Nanotechnology at Northwestern
Meet Nicolas Alderete, a graduate student in the Micro and Nanomechanics Laboratory
July 19, 2021
Nicolas A. Alderete is a graduate student in Prof. Horacio Espinosa’s Micro and Nanomechanics Laboratory, which focuses broadly on two goals: understanding the behavior of materials across scales, from nano to macro, and developing novel engineered devices for both materials research and biological applications.
Where are you originally from?
I come from Buenos Aires, the capital city of Argentina.
Where did you complete your undergraduate degree?
I obtained my Mechanical Engineering Degree (5-Years), with a 2-year focus in Material Science, from the Buenos Aires Institute of Technology (ITBA), located in the heart of the city.
When did you first become interested in theoretical and applied mechanics?
My interest in theoretical and applied mechanics was cultivated at two particular periods of my life. First, while I was in high school and became exposed to the beauty of physics and the elegance of math. This is what led me to pursue a career in engineering, particularly in mechanics.
Then, during the last two years of my undergraduate degree, I was exposed to advanced topics in continuum mechanics, computational modeling of materials, and nanocomposites, which fascinated me and sealed the deal. That led me to work in research & development in the industry in applied mechanics projects, which continued to foster my passion for the field and led me to seek further theoretical mechanistic understanding of the processes I was working on. The degree in theoretical and applied mechanics at Northwestern was extremely appealing to me due to its unique interdisciplinary nature.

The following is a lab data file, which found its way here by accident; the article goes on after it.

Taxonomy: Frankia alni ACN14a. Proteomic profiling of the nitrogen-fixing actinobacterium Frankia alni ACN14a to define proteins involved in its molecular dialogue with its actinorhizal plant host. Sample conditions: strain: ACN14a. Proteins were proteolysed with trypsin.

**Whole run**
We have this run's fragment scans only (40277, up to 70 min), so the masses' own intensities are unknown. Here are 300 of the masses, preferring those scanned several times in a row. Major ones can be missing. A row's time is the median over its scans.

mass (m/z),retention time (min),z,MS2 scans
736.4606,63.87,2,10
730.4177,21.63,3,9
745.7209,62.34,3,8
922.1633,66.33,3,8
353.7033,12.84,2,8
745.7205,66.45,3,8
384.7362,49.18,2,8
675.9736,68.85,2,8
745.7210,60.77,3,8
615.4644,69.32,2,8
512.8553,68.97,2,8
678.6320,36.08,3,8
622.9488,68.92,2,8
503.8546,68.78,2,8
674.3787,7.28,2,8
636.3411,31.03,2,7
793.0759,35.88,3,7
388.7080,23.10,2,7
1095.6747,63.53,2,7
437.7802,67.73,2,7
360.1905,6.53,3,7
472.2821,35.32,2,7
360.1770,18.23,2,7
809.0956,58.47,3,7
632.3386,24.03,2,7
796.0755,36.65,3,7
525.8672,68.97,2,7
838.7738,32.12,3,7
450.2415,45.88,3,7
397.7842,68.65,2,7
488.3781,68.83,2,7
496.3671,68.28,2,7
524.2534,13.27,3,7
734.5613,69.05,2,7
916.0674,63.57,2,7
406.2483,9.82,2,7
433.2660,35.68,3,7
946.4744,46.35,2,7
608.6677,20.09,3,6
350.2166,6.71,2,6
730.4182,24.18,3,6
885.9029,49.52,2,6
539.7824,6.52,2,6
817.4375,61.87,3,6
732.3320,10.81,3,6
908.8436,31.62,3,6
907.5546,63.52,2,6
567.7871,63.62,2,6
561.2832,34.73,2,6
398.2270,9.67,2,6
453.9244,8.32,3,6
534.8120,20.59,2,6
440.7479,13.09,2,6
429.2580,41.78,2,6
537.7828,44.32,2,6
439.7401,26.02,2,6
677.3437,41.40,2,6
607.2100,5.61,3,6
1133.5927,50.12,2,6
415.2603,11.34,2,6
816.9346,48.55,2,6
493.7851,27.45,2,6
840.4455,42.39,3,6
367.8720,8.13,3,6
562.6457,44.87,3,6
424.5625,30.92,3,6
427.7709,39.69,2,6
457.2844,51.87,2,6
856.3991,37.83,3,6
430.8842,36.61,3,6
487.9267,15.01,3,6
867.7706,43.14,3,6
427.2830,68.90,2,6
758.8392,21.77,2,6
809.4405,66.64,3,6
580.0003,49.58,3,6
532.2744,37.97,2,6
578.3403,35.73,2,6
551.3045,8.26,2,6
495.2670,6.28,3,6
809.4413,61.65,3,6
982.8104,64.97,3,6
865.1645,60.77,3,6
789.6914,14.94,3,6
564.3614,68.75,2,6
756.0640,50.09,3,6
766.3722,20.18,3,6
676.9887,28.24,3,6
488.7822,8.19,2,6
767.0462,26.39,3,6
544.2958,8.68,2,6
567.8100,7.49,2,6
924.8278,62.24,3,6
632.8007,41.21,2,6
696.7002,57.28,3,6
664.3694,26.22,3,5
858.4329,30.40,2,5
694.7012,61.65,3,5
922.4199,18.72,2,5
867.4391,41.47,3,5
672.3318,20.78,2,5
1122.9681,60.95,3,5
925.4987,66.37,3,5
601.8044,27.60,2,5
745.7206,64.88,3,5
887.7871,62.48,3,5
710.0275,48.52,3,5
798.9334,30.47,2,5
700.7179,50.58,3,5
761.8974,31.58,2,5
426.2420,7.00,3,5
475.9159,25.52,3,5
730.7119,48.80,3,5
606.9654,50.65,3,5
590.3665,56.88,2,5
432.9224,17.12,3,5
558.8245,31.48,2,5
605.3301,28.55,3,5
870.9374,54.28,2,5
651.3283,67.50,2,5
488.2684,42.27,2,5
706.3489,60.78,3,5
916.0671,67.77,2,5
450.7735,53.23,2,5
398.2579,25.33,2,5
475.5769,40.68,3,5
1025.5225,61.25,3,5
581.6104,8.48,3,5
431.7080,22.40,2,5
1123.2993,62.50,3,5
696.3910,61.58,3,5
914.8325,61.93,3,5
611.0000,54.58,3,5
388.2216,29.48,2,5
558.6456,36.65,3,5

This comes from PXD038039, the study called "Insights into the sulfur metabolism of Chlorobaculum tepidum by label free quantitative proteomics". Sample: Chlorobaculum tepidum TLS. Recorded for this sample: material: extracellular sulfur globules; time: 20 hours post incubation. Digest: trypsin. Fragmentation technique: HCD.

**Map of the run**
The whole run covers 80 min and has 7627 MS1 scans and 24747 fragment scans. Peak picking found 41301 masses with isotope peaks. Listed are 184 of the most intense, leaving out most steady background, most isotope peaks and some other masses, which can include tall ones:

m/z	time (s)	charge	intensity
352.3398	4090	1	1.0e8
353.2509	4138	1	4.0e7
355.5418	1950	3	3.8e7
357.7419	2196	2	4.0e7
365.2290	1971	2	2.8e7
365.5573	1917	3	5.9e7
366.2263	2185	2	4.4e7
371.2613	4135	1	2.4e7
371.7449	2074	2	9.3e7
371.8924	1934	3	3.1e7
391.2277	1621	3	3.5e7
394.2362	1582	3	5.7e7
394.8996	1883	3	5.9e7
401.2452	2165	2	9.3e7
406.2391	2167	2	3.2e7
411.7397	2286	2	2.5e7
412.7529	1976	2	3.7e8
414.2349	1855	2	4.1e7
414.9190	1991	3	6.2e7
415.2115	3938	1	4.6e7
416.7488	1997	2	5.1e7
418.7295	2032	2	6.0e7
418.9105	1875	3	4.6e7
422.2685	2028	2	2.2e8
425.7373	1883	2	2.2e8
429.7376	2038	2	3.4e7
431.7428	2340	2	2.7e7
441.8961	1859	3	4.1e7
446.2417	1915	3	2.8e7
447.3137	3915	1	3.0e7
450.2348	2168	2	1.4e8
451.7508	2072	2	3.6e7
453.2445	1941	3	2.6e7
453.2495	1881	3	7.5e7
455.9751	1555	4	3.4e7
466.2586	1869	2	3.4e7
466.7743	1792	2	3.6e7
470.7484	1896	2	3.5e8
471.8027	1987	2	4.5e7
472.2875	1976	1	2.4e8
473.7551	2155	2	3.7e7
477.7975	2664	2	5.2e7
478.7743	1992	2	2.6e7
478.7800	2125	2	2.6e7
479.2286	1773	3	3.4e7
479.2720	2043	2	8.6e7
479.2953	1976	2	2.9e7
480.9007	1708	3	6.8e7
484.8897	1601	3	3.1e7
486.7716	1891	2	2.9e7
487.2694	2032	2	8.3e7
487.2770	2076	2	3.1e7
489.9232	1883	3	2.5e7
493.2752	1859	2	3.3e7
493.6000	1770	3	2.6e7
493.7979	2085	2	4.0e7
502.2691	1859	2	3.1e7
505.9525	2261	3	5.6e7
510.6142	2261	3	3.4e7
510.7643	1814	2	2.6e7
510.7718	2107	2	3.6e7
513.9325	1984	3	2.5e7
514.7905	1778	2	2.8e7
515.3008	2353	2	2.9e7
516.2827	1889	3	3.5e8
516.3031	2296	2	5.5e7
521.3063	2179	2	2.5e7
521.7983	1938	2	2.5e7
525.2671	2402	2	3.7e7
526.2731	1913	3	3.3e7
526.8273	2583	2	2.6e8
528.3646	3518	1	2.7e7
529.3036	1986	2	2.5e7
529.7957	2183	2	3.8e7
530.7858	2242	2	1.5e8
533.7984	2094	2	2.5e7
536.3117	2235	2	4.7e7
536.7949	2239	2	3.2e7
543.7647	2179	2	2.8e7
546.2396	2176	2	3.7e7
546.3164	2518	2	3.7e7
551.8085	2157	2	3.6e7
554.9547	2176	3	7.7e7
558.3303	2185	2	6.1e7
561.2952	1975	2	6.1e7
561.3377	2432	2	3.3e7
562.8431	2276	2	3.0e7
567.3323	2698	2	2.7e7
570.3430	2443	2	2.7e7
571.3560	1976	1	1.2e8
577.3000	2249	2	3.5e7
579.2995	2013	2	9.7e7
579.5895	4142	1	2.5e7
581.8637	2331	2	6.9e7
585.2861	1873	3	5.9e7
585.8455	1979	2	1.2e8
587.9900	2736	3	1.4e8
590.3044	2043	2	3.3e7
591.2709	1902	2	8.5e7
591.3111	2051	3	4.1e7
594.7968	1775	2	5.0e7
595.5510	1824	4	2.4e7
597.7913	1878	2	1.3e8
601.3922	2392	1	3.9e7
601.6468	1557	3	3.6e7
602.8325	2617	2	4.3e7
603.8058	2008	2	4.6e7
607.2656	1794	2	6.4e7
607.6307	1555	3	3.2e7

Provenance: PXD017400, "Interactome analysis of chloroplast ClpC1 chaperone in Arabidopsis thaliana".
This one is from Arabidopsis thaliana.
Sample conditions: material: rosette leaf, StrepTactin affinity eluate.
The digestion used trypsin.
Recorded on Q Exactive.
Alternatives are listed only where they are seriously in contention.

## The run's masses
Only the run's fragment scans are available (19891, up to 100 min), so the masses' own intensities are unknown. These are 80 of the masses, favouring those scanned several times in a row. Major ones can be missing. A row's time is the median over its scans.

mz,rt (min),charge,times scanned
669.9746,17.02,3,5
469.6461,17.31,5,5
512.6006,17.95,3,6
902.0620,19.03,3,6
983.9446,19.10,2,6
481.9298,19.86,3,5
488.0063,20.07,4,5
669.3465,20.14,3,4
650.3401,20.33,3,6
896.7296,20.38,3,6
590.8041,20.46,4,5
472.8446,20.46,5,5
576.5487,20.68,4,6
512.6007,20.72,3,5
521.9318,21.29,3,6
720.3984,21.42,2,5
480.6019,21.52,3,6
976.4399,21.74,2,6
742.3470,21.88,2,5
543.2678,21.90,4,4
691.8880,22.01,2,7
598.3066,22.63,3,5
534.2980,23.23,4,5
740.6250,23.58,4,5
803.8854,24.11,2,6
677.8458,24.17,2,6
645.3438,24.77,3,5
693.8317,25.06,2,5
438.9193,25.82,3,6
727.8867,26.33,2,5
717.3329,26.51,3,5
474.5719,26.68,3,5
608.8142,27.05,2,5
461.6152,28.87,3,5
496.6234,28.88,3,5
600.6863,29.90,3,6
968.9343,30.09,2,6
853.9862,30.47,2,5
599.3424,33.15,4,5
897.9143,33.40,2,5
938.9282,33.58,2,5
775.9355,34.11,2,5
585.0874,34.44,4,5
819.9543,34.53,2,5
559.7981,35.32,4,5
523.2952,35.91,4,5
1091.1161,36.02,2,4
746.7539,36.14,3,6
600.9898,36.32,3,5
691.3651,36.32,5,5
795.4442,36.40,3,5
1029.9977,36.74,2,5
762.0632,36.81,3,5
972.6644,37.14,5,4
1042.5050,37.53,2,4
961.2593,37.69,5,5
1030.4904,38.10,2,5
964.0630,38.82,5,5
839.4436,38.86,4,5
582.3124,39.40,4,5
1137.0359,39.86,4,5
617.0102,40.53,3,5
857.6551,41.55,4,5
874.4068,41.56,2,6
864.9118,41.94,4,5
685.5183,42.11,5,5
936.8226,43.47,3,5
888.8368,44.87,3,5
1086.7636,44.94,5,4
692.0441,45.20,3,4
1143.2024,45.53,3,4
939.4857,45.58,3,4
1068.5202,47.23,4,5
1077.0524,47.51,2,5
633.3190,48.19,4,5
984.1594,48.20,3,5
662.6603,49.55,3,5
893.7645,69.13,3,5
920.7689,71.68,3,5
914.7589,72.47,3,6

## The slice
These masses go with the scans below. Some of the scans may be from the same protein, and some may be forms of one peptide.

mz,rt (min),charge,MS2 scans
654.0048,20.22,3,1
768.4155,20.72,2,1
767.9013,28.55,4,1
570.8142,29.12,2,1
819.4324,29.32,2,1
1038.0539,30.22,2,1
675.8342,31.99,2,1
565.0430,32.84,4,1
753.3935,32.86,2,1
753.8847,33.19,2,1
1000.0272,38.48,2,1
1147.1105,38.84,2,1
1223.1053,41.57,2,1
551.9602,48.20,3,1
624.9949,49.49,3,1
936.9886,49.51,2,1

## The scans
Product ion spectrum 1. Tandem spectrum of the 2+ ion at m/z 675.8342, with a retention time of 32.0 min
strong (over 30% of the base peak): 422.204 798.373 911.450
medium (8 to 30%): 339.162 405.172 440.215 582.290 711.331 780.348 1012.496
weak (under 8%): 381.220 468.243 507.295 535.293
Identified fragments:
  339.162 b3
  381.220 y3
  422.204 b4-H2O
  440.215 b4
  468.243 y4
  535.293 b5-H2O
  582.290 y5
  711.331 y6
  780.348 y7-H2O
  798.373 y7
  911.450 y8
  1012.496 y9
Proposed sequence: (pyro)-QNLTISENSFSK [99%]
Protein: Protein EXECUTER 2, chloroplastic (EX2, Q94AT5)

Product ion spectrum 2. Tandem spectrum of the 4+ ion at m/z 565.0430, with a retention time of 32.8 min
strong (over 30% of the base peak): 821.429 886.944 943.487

How do you explain what you study to non-scientists?
In general, I would say my field of study is in multiscale multifunctional materials, which can have many facets. In my case, this has taken the form of two distinct classes of materials and their intersections: biomaterials (materials found in natural structures) and origami/kirigami mechanical metamaterials (materials that derive their mechanical properties not only from their chemistry but also from their structural/geometry arrangement).